We have this great story that he relates about his an uncle of his who was a merchant marine sailor who was lost at sea and left his family left Stuck's family, his collection of leather bound, books on polar exploration, and we had this great scene of young Hudson Stuck as a child leafing through these beautifully bound volumes and being you know, just enraptured by the pictures of polar bears and penguins and all that kind of thing. And so from an early age, he loved exploration. He had hundreds of books on, on exploration, particularly polar exploration. And so that that part of going to Alaska definitely appealed to him. He also had the sort of muscular Christianity aspect of thinking his job in Texas was too soft. He said that he had not been challenged enough. He hadn't hadn't experienced enough hardships on behalf of his mission as as a priest and a missionary So, and he also quite frankly admitted that the fact that there was an unclimbed mountain like Denali was a factor in his going to Alaska. So personal ambition and, and career ambition factored in, I think, almost equally.

Kelly Therese Pollock  20:41  
So I want to get to Denali, we're working our way there. But first, let's just sort of set the stage for Alaska. Alaska is still a really hard place to get around, as anybody who's like a state legislator in Alaska and has to go back and forth to their home territory knows, like this is just a tough place to get around. It's an especially tough place to get around here at the very end of the 19th century, beginning of the 20th century. So what does Hudson Stuck need to do just to visit the people in Alaska that he is there on mission to?

Patrick Dean  21:14  
Right, well, I mentioned his book "Ten Thousand Miles with a Dog Sled" and it was the first of four books that he wrote. And it was all about beginning the very first winter he was there. He went by dog sled to get a circuit of the mission churches in the interior of Alaska. You know, it could be 50 below zero, white outs, it didn't matter. He still, you know, he still did that trek for almost every year he was alive in Alaska on doing his doing his work. And then, not long after that, he figured out that he wanted to go and see the the establishments and settlements along the rivers. So he had a boat, the Pelican, bought for him. And in summertime, he would travel up and down the Yukon and its tributaries. Because that's where all the people were in, in the warmer weather, which was the second book he wrote. So he was almost always traveling, either by dog sled or by, or by launch, gasoline launch during the time as Archdeacon of Alaska and the Yukon with 250,000 square miles of territory to cover.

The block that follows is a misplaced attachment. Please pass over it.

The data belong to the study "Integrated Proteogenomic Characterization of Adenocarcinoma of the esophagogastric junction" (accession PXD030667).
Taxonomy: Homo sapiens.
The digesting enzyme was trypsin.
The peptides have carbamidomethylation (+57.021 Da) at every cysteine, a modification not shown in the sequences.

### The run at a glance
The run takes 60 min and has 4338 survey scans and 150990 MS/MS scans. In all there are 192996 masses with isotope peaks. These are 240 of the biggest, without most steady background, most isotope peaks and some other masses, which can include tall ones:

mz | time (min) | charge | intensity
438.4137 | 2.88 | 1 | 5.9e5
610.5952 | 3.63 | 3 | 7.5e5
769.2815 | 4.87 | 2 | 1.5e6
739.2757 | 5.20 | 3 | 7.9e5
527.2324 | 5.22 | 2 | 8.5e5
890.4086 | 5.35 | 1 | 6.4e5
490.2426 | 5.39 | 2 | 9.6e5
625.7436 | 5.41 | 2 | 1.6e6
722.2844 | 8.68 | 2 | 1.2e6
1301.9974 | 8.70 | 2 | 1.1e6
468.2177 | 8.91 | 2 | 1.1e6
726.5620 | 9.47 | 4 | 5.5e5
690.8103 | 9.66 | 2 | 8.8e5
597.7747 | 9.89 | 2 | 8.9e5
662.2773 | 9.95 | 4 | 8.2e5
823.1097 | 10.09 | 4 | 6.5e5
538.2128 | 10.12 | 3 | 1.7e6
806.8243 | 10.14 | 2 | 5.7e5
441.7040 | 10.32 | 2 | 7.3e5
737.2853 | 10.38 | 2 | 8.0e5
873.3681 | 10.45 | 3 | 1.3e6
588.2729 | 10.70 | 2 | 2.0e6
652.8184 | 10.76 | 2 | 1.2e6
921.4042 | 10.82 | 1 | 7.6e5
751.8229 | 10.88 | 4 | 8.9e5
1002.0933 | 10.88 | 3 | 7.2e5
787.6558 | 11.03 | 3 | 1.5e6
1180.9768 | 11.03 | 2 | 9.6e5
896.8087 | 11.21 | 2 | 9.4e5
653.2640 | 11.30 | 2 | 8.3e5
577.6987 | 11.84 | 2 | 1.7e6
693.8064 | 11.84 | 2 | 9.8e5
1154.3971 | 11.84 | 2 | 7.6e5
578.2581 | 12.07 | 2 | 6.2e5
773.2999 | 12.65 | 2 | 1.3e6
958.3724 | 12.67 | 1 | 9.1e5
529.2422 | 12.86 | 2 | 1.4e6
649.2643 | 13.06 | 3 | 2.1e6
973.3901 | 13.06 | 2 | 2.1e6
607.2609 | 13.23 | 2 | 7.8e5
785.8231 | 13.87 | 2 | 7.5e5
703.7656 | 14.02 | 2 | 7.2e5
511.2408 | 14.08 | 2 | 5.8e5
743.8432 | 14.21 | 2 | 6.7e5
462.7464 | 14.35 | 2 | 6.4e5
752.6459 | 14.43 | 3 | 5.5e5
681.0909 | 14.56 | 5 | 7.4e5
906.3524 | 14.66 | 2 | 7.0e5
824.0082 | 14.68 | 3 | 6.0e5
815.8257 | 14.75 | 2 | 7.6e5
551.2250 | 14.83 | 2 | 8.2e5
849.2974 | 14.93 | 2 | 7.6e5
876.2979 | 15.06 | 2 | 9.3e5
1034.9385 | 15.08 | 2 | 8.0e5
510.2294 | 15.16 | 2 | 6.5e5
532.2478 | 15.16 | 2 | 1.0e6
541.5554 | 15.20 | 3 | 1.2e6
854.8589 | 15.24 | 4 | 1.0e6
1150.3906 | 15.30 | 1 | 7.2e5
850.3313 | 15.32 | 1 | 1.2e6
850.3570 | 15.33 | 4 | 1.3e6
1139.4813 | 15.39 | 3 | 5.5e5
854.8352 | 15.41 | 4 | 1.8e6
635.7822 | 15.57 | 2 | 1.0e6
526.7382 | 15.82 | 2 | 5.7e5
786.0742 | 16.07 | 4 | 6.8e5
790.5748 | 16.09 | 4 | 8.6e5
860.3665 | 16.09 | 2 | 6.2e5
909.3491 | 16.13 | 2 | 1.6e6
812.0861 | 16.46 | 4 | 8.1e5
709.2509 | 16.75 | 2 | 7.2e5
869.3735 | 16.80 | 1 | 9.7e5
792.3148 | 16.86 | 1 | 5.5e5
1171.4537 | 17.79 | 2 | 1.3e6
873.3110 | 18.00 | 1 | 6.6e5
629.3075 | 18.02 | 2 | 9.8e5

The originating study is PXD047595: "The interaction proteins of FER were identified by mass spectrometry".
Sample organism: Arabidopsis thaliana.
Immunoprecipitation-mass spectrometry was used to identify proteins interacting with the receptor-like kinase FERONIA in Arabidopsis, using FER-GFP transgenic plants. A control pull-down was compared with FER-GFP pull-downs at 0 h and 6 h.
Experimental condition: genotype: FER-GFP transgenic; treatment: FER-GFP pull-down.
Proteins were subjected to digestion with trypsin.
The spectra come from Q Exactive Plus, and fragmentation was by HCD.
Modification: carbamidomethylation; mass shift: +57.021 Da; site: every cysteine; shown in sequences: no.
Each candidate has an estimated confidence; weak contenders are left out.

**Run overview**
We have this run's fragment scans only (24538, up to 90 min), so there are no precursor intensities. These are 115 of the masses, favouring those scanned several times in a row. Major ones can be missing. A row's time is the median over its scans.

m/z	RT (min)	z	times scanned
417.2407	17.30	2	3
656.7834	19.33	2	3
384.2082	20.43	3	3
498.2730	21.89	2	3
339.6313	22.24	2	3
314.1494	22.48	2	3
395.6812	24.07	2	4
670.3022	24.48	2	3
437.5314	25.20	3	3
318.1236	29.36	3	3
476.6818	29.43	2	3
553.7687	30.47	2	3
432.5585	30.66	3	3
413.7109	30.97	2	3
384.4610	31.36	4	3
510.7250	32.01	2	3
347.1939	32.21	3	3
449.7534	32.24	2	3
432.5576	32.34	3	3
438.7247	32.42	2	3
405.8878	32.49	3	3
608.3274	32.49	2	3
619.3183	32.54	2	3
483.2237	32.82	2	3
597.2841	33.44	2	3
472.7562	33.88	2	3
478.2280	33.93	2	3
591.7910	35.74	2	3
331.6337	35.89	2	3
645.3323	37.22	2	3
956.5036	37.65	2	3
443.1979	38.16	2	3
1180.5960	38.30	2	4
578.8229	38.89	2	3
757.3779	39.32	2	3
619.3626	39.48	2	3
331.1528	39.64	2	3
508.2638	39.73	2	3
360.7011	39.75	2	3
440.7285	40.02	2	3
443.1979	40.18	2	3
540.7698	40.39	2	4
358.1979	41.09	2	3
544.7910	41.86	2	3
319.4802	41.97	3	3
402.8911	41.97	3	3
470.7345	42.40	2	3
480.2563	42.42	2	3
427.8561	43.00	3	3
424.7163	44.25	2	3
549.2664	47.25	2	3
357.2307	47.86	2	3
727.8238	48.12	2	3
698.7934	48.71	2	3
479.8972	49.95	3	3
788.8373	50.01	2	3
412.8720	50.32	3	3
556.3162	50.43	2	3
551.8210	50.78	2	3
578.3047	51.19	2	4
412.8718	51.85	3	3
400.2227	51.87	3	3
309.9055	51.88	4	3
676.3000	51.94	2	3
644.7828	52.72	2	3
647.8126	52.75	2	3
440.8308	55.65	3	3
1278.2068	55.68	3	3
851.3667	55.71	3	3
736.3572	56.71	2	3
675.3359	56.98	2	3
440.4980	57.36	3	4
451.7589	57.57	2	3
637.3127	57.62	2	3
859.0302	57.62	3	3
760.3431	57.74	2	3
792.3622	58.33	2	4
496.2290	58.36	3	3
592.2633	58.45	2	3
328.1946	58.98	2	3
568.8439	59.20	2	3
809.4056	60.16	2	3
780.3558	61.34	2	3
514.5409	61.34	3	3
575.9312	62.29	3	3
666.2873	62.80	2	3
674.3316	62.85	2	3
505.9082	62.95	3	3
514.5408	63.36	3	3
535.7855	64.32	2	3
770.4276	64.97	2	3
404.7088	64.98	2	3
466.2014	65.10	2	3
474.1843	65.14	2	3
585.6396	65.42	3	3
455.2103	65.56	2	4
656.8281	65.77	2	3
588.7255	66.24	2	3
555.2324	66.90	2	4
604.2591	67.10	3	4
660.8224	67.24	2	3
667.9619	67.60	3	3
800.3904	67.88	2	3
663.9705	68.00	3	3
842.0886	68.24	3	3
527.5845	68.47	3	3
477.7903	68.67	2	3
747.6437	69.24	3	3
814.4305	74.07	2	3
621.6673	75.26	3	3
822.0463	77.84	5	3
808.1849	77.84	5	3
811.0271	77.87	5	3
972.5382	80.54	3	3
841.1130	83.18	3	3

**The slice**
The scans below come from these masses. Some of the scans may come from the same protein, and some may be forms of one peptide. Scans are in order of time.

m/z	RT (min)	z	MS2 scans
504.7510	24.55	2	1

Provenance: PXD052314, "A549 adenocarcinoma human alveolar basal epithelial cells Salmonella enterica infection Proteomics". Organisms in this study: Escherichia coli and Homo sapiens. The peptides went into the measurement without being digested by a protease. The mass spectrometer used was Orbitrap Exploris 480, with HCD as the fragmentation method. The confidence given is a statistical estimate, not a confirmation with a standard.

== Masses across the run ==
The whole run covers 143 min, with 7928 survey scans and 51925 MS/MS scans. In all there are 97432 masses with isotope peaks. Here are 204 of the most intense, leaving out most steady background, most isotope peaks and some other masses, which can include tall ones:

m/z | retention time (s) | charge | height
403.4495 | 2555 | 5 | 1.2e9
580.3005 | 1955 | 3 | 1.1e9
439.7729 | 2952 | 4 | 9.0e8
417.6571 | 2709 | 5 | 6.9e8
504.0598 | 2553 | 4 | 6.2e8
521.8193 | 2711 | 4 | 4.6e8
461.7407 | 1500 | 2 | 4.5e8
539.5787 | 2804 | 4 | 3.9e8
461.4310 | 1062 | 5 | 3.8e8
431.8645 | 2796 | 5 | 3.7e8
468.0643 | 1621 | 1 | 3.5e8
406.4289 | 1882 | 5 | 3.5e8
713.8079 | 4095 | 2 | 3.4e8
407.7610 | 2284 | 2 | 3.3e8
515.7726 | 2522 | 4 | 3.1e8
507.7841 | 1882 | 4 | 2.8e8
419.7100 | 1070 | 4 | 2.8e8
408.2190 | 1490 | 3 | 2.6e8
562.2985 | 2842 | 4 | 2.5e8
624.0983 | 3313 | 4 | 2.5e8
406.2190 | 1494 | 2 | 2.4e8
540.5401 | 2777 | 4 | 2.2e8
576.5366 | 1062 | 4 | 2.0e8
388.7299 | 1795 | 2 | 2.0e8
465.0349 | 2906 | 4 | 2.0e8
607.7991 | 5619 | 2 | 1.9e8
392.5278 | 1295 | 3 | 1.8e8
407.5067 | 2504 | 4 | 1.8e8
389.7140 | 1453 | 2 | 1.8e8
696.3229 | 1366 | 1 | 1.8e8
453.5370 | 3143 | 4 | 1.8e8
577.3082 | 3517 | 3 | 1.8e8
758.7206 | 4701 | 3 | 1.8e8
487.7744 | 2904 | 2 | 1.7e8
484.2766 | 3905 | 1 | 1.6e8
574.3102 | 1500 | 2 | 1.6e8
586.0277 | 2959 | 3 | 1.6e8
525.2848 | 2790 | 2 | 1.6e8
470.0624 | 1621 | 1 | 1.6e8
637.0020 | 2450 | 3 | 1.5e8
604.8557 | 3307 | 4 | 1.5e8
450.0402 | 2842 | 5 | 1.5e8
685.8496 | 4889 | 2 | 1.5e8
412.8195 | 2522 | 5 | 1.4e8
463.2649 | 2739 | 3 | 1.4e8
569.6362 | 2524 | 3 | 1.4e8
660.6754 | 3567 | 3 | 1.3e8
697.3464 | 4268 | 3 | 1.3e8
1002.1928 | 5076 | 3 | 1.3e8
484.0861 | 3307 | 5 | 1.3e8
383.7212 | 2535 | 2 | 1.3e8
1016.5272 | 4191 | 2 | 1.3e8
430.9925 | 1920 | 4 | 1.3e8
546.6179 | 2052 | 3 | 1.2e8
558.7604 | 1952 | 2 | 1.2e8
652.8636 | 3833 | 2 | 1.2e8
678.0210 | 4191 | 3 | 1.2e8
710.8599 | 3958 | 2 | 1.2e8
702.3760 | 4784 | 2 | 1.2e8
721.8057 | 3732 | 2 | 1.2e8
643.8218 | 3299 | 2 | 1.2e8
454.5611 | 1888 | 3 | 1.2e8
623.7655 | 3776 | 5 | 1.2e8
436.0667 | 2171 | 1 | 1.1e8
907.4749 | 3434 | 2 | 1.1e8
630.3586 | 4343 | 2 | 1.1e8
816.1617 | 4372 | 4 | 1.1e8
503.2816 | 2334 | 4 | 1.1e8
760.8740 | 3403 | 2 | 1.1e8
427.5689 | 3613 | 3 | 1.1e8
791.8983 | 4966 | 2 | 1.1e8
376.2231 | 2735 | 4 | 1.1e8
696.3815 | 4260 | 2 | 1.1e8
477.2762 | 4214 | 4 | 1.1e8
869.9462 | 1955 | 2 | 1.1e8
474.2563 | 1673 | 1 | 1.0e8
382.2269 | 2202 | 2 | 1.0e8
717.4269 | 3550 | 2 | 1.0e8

Kelly Therese Pollock  22:14  
And so this is a tricky thing, right, being a Christian, in this  case, Episcopalian missionary to Native people. How was he received by those people that he was there on mission to?

Patrick Dean  22:29  
Yeah, it is. And that's, that's probably the most complicated sort of dynamic to think about, as you're writing about this period in history, because you want to do justice to Alaska Native history, and Alaska Native culture. And you also want to explore how it was that this man Hudson Stuck was so beloved by that culture, and still is today. I have stories that I can tell you about how he's still talked about in those circles. And there's a there's an irreconcilable, you know, thing going on here, which is that Stuck was was known then, and still is known for his passionate desire that Alaska Natives, be able to keep their culture, their language, their traditions, their, their dance, their songs, their you know, all of that, except the religion issue. You know, he had this. And he seemed to somehow have this, he never went into this. He never talked about this or wrote about this. But he seemed to have the the idea that you could keep, you could you could convert them to Christianity, but still hang on to everything else. And so that's a that's a fracture point or something, if you want to call it that, that never got fully resolved. But somehow, as Alaska Natives made their way into sort of modernity, he was there to sort of champion them to the extent that he could. And so that's just how it just how it played out.